The revolving, air-conditioned cabin of Singapore’s tallest observation tower rises to a height of 131m – roughly about 50 storeys high – providing the best 360° views of Singapore’s southern coastline, Sentosa itself, the Southern Islands and parts of Malaysia and Indonesia – accompanied by a recorded commentary. Day and night views are equally striking, even when the weather is stormy. Despite the name, no alcohol is allowed on board.
Nestled in the Chinese Garden is The Live Turtle and Tortoise Museum – that’s right, live. It’s a sanctuary for more than 200 turtles and tortoises of over 60 species, including a host of rare reptiles. Be wowed by the weird and wondrous mata-mata, fearsome alligator snapping turtles, and one 60-year-old Asian pond turtle. There’s even a double-headed, six-legged amphibian that the museum owners claimed to have found in their courtyard and nursed back to health. Kids can head to the petting corner, where they’ll get up-close and personal with some of the gentler critters. Look out for the tiny terrapins and soft shell tortoises roaming freely through the park – you can give them a pat on the shell or feed them.
Opened in 1937, this weird and wonderful park was named after its owners, Aw Boon Haw and Aw Boon Par, the brothers who made their fortune from the acclaimed cure-all ointment Tiger Balm (it’s also known as Tiger Balm Gardens). Multicoloured statues and tableaux – some looking rather neglected– depict scenes from Chinese history and mythology. The highlight is the Ten Courts of Hell (responsible for childhood nightmares for generations of Singaporeans) where small-scale tableaux show human sinners being punished in a variety of hideous and bloodthirsty ways – in extremely gory and graphic detail. It’s a safe bet that you will never see anything like it anywhere else.
Renowned waxwork museum Madame Tussauds finally sets up camp in Singapore. Key themes at the attraction include World Leaders, History, Film, Sport, Music and TV; there's also an A-List Party section, where the figures of Angelina Jolie, Brad Pitt, Johnny Depp and friends are placed. Aside from international superstars such as Jackie Chan and Bruce Lee, visitors can take selfies with some of our local heroes and celebs too, including Jack Neo and Gurmit Singh.
Another feature to look out for when you head on over is the indoor boat ride, called Spirit of Singapore, which is unique to its Singapore outpost. It features some of our native plants, models of attractions and glimpses of local culture, such as a re-enactment of a traditional Chinese opera.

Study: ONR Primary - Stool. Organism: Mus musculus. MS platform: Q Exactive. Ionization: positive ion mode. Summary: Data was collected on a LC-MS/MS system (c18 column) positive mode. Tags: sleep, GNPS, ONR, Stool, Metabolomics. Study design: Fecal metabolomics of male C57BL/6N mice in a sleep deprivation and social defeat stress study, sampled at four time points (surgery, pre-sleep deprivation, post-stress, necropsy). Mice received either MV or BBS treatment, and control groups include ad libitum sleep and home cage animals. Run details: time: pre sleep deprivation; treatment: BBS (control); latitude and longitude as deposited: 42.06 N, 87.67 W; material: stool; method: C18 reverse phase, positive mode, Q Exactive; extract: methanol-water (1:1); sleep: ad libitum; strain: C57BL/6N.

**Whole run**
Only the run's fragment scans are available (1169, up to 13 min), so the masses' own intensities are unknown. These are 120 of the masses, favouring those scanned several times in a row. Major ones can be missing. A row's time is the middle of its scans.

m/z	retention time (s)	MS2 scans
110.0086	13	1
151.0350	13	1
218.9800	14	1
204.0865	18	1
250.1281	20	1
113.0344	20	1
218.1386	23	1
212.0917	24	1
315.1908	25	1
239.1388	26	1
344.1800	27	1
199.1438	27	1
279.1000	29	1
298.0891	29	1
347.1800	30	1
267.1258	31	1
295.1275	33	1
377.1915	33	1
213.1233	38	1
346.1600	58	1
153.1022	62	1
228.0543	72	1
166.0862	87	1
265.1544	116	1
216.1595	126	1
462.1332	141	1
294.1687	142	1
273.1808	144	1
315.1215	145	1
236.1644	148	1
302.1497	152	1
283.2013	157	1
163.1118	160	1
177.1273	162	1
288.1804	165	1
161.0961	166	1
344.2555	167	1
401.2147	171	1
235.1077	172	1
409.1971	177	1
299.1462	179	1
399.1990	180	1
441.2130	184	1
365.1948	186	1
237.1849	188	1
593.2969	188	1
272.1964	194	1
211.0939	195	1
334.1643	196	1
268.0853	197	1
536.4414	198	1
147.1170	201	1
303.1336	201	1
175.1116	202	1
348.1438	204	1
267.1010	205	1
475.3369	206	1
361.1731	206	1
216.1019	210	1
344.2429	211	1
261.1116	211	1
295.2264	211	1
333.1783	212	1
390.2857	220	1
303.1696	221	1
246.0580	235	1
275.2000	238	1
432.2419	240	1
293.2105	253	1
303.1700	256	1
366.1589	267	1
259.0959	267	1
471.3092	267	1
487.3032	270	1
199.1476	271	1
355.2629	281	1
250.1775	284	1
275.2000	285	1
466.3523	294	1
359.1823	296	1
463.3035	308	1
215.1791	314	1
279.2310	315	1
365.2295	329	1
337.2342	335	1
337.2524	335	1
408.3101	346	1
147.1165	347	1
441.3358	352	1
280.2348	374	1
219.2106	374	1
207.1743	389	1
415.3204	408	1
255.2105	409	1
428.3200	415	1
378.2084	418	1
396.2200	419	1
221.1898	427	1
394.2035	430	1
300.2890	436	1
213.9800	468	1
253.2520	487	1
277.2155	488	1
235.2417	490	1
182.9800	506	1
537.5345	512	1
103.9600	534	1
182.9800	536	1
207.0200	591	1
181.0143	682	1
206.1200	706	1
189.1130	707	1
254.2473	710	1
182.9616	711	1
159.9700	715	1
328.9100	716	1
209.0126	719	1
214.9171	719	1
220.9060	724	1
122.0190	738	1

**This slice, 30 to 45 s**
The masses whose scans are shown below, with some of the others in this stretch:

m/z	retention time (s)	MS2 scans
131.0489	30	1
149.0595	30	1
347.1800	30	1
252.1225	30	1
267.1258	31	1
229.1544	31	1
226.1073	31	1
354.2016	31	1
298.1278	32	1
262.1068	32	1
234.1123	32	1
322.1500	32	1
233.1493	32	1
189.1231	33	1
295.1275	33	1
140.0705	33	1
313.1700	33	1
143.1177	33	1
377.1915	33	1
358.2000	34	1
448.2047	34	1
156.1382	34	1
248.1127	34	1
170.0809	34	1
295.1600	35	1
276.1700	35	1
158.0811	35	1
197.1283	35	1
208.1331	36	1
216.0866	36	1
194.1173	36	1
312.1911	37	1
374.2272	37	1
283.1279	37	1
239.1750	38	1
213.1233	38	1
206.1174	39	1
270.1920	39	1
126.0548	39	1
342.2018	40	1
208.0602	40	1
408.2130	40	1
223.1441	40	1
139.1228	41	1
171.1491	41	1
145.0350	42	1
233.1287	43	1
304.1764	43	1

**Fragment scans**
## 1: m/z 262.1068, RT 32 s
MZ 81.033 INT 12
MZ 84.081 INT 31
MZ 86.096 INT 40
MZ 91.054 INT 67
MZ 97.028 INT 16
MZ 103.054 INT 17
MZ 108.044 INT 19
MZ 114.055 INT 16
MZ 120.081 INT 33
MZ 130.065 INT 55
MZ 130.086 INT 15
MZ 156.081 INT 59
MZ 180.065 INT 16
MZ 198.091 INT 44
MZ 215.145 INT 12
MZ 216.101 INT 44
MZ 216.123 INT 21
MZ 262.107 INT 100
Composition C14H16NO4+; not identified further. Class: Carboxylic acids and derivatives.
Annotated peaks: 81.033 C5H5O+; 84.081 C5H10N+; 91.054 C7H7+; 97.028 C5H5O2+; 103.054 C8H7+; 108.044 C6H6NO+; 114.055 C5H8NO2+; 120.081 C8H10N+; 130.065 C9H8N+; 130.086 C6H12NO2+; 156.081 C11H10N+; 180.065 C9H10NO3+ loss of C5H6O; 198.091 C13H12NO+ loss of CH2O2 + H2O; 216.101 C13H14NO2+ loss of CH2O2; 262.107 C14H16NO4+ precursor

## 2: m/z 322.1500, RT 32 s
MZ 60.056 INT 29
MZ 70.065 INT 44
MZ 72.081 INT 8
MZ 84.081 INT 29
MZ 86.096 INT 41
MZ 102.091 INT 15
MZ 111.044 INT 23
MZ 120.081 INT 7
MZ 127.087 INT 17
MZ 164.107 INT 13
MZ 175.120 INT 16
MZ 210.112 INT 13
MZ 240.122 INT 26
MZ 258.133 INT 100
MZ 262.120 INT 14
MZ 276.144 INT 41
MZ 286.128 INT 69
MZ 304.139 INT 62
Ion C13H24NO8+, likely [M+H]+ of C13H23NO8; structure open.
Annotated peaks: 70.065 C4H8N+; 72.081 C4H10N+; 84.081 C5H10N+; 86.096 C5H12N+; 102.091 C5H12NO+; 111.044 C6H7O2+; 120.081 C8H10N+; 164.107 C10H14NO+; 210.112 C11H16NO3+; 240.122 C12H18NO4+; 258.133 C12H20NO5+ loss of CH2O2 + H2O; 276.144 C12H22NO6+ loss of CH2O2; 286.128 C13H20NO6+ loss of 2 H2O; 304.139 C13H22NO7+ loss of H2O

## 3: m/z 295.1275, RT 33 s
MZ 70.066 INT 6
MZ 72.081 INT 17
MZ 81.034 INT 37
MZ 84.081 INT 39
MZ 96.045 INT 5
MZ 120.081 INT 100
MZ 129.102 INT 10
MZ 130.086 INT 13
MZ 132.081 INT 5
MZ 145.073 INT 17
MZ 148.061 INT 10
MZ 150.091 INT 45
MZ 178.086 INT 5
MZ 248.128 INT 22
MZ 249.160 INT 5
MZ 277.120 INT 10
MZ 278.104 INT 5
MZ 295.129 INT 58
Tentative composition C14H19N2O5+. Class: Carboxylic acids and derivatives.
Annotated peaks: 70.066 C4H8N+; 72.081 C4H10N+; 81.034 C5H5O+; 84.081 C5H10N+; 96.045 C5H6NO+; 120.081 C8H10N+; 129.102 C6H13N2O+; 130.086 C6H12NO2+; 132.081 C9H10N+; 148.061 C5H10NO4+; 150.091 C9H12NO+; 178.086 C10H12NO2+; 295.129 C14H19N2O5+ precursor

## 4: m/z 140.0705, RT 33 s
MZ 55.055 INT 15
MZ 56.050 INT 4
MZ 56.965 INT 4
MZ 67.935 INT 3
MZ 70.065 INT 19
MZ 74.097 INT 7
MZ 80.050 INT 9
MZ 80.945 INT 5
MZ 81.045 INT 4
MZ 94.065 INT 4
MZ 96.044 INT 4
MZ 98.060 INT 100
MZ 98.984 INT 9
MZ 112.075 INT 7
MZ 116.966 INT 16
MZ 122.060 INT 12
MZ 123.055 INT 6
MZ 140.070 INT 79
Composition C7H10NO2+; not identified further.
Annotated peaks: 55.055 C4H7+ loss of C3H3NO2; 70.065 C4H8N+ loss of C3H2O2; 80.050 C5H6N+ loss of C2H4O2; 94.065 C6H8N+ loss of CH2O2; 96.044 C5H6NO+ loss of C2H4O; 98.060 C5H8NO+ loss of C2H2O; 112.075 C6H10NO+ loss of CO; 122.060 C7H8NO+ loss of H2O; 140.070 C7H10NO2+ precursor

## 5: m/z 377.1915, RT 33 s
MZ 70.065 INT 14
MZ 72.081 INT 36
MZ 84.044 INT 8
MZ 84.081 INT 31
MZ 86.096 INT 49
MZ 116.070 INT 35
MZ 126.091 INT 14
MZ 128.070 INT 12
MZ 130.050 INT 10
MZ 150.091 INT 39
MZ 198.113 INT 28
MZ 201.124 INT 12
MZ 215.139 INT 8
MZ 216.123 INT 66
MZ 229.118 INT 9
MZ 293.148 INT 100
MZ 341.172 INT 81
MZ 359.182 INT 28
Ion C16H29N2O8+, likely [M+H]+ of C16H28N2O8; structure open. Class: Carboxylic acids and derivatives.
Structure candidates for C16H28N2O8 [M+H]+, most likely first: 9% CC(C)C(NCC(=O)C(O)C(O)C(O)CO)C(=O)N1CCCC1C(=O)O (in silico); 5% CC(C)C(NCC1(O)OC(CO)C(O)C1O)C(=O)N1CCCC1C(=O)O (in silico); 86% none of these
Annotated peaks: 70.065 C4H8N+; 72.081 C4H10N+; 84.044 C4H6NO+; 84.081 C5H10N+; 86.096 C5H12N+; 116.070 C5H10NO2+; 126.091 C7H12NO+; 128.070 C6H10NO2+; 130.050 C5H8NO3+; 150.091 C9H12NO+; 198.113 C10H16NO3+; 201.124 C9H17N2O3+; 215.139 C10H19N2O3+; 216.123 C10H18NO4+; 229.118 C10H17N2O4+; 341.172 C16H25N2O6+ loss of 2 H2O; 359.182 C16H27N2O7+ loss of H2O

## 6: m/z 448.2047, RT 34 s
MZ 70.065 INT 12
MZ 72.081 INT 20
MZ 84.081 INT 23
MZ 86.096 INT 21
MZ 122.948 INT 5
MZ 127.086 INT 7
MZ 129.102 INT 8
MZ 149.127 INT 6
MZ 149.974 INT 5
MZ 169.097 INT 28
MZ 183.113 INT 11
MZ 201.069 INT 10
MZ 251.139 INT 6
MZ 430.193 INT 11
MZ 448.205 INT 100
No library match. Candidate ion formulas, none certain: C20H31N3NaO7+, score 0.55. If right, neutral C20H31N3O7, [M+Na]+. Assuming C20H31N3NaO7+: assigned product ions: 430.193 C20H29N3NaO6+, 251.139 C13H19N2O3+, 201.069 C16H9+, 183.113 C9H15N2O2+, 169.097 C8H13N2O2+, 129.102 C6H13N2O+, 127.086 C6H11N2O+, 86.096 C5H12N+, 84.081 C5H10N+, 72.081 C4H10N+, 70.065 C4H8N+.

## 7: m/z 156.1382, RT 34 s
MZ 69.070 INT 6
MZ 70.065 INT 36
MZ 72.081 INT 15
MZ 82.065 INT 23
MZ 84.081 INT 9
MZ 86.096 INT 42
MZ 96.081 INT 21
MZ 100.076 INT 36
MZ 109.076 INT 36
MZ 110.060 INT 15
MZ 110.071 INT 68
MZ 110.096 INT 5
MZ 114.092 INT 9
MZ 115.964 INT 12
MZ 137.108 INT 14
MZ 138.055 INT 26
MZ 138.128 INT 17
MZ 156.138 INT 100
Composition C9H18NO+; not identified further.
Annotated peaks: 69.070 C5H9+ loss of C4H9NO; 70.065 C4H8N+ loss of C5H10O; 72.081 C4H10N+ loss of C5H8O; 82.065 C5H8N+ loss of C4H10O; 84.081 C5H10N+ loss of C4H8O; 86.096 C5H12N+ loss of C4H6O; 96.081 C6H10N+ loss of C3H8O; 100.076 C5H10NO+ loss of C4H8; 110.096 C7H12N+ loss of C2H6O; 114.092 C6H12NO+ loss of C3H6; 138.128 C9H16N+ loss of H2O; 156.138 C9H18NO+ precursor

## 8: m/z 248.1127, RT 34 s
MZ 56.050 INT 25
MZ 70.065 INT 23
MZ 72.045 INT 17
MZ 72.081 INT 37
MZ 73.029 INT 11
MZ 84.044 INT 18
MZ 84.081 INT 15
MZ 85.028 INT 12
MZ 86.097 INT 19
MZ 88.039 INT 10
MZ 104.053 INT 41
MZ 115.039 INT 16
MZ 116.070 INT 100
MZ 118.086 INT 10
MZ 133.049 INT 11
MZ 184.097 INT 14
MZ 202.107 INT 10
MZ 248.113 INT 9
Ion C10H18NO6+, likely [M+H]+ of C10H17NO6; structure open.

Next time you're on Pulau Ubin, make sure to cycle your way through Ketam Mountain Bike Park and pay this shrine a visit. It’s a yellow hut located next to an Asam tree in the south-western open area of the island. The shrine commemorates the Roman Catholic daughter of a German coffee plantation manager. Lore has it that when the British rushed into the house at the end of WWI, the girl escaped through the back door, slipped and fell to her death in a quarry behind the plantation.
Local labourers found the corpse, covered it in sand and offered prayers, flowers and incense. After she was given a proper burial at the present site, the German girl became a deity of sorts – worshippers from as far as Thailand have come to offer joss sticks and girly offerings, like makeup and dolls, at the shrine.
Be enchanted by tinkling musical boxes in a museum dedicated to these delightful trinkets. Though only recently opened to the public, in 2015, through the museum’s doors lies centuries worth of history. Here, you can learn about the popularity of musical boxes throughout the years, how they first came to Singapore, and how Singapore played a pivotal role in bringing musical boxes to South-East Asia in the 19th and 20th centuries. Most of the musical boxes here are antiques that are centuries old, each telling a unique story of the craftsmanship of yesteryears. The museum aims to upkeep the preservation of these artefacts, and its collections hail mainly from Switzerland, Germany and the US.